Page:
Maximum Utilization

West Virginia's offensive plans for 2005 include some innovative methods of getting the talented stable of Mountaineer backs onto the field as much as possible, but a lot more goes into it than just sending a guy that's used to lining up behind the quarterback out to a different position on the field.

With a loaded depth chart in the backfield, WVU running backs coach Calvin Magee is faced with a pleasant problem – finding enough work to keep all of his charges happy. And true to the adaptable nature of the Mountaineer attack, Magee, along with head coach Rich Rodriguez and the rest of the Mountaineer offensive staff, have some ideas in mind. With as many as six quality backs available, Magee is already scheming to get several of them on the field at the same time.

"We are going to play some of our backs at the H (fourth receiver), because we already have them doing some of the same things out of our two-back and three-receiver sets," Magee said. "That will be a natural transition. I think Jason Colson can play a whole bunch of positions, because he's a great athlete. He understands that and accepts that. That's not to say that he won't be the starting tailback, but it's just that he will most likely be one of those starting four receivers too. I think it's going to be a good transition, because he and the other backs have already bought into the idea."

Magee, who also mentions sophomore Pernell Williams as a candidate for that sort of double duty, also envisions more two back sets with two superbacks in the WVU offense. In that manner, West Virginia might often have three running backs on the field at the same time.

As noted previously, however, there's more to it than just telling Colson to line up in the slot. Time must be taken to work with the players at their new spots, and make sure they understand everything that goes with the position.

"It's going to be a joint effort, because there are times when I'm going to have to be working on running back stuff and they need to work on receiver drill work," Magee said of the process, which he will share with wide receivers coach Butch Jones. "I'll get a little bit of receiving work during my drills but if the receivers are doing things [in the passing game] I'll make sure they get over there to work with them."

One of the biggest advantages to the new changes is the fact that moving players around on the field to different spots, rather than running substitutes in and out, could keep opposing defensive coordinators in the dark. Defensive coaches often base their own substitutions and defensive calls on the personnel sent onto the field by the offense. For example, if a coach sees two extra wideouts come on, he might automatically send and extra pass rusher and defensive back onto the field. However, with WVU's strategy this year, he won't get that warning in advance. A running back might line up in the backfield on one play and flank out wide the next, providing little indication of the type of play being run before the ball is snapped. And while all teams have tendencies – preferred plays they run out of certain formations – this personnel flexibility could wind up being a big plus for WVU this fall.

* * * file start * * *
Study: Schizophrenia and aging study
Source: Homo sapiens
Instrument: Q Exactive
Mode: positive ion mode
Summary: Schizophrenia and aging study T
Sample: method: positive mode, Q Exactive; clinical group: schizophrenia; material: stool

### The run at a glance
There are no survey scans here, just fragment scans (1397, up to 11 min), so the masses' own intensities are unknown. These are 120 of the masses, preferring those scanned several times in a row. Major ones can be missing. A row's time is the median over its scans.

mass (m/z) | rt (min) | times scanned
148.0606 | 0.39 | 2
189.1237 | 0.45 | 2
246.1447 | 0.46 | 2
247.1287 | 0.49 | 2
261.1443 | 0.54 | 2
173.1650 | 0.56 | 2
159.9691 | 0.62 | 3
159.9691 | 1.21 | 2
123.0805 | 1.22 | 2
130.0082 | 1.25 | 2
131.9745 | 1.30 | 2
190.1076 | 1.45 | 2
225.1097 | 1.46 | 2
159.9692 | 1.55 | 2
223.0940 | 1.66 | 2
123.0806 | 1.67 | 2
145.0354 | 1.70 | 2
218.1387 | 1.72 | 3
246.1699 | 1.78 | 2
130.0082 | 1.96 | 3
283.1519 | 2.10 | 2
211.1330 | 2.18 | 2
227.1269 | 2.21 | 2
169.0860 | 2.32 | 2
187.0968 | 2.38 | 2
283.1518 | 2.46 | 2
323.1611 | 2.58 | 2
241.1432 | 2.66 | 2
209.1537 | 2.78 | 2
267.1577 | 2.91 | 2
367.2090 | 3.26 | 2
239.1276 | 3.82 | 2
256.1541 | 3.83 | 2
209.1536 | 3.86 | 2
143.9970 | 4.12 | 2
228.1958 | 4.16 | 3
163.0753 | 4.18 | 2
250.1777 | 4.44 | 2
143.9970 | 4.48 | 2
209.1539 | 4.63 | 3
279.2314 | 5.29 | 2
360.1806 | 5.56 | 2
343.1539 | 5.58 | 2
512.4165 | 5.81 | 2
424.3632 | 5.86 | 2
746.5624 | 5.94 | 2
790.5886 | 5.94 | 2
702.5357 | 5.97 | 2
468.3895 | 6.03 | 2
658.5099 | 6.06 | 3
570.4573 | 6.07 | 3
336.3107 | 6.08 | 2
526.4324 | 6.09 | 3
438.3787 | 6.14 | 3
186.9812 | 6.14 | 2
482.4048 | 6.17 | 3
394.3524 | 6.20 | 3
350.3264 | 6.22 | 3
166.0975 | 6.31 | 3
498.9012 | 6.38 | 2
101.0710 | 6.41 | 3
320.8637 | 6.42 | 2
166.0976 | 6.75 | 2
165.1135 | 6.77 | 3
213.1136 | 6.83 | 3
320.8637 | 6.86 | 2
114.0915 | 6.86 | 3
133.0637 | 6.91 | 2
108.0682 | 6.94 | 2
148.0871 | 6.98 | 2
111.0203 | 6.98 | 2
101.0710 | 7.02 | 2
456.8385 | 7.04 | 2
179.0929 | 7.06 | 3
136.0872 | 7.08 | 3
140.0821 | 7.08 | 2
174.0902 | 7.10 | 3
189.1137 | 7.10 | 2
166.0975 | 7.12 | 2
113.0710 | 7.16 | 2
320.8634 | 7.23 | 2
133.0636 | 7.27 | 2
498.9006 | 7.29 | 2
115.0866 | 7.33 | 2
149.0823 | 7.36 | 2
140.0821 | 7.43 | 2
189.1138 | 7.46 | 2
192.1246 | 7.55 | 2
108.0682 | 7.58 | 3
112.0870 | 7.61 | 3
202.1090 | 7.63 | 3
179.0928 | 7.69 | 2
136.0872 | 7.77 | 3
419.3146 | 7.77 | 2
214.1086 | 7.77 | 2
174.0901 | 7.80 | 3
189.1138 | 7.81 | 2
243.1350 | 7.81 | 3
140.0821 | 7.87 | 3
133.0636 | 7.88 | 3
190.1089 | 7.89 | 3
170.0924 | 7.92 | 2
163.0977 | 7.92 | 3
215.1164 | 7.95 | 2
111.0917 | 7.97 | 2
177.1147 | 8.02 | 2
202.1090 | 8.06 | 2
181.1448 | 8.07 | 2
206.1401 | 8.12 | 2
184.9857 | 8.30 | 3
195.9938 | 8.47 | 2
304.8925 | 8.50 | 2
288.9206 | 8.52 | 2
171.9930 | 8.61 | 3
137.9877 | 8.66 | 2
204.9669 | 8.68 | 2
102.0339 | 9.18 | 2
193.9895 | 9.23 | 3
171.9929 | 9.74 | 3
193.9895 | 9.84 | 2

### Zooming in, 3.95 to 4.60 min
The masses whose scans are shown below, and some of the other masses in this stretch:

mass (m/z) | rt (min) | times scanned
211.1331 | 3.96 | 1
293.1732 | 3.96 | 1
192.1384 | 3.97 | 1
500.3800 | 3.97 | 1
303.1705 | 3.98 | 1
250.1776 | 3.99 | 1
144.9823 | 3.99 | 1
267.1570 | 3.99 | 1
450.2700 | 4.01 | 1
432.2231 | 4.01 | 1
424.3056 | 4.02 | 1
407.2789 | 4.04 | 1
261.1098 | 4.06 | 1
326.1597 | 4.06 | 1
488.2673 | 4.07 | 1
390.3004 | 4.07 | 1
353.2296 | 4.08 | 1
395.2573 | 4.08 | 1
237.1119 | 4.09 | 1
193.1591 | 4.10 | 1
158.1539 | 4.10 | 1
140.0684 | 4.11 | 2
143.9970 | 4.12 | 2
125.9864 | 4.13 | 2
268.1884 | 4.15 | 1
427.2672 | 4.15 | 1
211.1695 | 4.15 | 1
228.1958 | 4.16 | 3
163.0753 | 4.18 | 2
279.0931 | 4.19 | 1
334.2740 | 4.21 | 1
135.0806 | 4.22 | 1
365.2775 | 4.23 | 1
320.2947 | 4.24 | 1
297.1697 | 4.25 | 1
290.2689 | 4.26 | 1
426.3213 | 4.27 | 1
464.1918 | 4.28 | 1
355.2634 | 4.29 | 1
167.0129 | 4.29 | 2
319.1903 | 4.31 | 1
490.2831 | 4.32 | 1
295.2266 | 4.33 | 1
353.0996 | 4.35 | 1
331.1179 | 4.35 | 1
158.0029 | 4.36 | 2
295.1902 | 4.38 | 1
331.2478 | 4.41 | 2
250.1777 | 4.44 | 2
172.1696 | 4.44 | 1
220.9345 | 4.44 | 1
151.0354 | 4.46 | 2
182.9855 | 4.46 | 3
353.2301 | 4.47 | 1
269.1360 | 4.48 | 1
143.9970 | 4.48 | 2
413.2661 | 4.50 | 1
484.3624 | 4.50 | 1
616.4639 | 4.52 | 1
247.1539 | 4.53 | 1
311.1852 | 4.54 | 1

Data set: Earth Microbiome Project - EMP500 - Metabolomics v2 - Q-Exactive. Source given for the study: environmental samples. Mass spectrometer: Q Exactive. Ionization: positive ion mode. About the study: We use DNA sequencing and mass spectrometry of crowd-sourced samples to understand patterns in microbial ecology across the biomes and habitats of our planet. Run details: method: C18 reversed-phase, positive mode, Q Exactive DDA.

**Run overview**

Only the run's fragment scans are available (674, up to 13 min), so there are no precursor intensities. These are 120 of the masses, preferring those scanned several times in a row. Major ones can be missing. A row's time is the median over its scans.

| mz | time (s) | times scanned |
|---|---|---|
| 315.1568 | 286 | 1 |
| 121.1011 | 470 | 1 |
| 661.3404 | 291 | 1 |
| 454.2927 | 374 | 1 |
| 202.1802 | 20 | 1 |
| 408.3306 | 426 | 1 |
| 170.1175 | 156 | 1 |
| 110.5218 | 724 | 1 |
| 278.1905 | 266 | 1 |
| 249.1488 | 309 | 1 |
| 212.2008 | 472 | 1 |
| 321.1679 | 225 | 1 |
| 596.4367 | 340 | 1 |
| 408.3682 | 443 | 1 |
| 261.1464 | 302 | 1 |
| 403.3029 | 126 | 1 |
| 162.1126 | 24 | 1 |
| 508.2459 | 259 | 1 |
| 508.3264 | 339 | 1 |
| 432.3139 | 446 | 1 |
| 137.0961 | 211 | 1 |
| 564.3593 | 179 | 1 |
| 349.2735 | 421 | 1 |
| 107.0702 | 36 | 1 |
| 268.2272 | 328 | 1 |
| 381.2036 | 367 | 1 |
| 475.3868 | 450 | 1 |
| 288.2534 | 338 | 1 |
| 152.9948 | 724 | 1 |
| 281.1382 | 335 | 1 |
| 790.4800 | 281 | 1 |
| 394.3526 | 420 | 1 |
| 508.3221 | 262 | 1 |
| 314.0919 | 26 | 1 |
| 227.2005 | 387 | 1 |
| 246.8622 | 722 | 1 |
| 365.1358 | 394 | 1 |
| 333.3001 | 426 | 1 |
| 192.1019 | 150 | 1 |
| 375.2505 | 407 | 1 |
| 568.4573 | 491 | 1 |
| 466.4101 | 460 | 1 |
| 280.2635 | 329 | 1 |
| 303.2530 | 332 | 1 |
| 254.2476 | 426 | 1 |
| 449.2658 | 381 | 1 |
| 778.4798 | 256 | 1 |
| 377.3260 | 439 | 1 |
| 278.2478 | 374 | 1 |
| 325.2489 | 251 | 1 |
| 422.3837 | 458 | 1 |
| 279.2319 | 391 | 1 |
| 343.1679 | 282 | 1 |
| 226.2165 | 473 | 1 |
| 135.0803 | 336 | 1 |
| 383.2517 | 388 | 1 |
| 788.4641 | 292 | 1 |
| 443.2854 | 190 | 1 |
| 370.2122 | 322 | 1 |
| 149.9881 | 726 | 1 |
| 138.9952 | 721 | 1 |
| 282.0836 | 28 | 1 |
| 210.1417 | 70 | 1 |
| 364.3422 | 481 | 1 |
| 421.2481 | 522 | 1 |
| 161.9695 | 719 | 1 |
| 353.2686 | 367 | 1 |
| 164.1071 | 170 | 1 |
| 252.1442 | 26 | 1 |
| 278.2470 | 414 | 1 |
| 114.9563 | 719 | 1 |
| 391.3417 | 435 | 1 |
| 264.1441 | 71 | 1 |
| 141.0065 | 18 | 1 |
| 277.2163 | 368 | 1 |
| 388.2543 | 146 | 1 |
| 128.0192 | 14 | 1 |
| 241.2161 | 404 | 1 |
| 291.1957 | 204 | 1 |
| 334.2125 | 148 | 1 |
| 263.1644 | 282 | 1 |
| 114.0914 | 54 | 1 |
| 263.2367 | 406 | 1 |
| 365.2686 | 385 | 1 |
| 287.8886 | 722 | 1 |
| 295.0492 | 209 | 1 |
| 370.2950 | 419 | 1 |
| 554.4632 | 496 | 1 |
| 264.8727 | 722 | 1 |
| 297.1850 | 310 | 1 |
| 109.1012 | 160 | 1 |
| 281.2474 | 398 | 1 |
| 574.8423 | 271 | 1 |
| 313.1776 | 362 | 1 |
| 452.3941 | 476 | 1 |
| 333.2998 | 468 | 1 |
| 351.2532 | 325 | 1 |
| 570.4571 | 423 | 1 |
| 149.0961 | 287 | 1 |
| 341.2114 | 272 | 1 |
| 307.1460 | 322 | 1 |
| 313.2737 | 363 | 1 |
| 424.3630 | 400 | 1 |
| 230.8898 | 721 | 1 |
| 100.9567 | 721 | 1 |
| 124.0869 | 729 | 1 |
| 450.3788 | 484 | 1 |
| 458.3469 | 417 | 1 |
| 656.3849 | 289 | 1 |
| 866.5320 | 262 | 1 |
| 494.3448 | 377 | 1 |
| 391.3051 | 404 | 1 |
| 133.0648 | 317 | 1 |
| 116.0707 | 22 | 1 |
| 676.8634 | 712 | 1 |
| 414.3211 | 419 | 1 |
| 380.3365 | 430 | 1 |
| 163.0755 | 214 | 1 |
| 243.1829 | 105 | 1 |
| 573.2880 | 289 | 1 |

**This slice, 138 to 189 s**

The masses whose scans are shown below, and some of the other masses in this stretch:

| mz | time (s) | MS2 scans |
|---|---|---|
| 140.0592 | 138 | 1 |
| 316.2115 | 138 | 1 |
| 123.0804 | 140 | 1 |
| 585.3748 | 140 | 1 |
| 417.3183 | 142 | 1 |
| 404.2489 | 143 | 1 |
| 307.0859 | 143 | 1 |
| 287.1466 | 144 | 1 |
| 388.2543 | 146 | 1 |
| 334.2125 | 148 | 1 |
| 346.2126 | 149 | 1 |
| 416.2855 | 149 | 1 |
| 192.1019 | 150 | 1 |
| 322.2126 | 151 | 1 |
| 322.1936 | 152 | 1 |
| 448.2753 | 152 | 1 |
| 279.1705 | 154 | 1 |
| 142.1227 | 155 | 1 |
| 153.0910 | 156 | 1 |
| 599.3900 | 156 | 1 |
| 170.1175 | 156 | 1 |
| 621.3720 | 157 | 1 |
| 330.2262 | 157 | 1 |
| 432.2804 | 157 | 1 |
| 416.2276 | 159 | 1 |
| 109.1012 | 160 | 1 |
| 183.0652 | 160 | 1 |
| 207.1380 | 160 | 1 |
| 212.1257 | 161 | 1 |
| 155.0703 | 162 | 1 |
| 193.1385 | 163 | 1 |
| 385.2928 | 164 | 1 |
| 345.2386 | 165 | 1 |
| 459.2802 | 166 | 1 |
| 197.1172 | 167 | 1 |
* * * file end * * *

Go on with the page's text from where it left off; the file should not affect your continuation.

Before that all comes together, however, there's the little matter of teaching the backs to catch the ball, and of coming off the line from a different spot to do so. Conventional wisdom says that's two different skill sets, but Magee looks at it in a much simpler manner.

"I guess the experts would say that there is [a difference], but to me it's still football," said Magee, a collegiate All-America selection. "It's still running and catching the ball – it's just coming from a different position. You just run down there and get it.

"I don't mean to brag, but I had some very good god-given hands. As a coach, it took me a while to understand how to teach it because to me it was just catching the ball."

After studying the problem for a while, Magee did settle on one factor that trumps all others when it comes to learning how to catch the ball well.

"I came to find out it's all in the eyes," Magee said of the key item. "You have to concentrate on it. It starts with hand-eye coordination. It is a natural thing, but it can be worked on, and you can develop good hands with a lot of hard work. Even the kid that has rock hands, they still can improve if they improve their eyes and their concentration."

So who, among the Mountaineer backs, is the furthest along in this area? Not surprisingly, it's the two players who are getting the longest looks in the slot.

"Colson and Williams surprised me some because they were such naturals at doing it," Magee analyzed. "Pernell had a little bit of work to do with his hands, but he ran good routes and isn't afraid to go in there and get it. The whole thing was just natural with Colson. He has soft hands, and great hand-eye coordination. Pernell didn't catch a lot of balls in high school, and probably never had to, other than on toss sweeps, so he's been working at it, and getting better at it."

Opponents might be expecting WVU to ride the strength of their running backs in 2005, especially in the early part of the season as they break in a new starter at quarterback. The WVU coaching staff is fully aware of that, so don't be surprised to see the backs get the ball in manners other than the traditional handoff on an inside zone play or a sweep. West Virginia has weapons at its disposal in the backfield, and like any good attack unit, plans to utilize them in as many different ways as possible.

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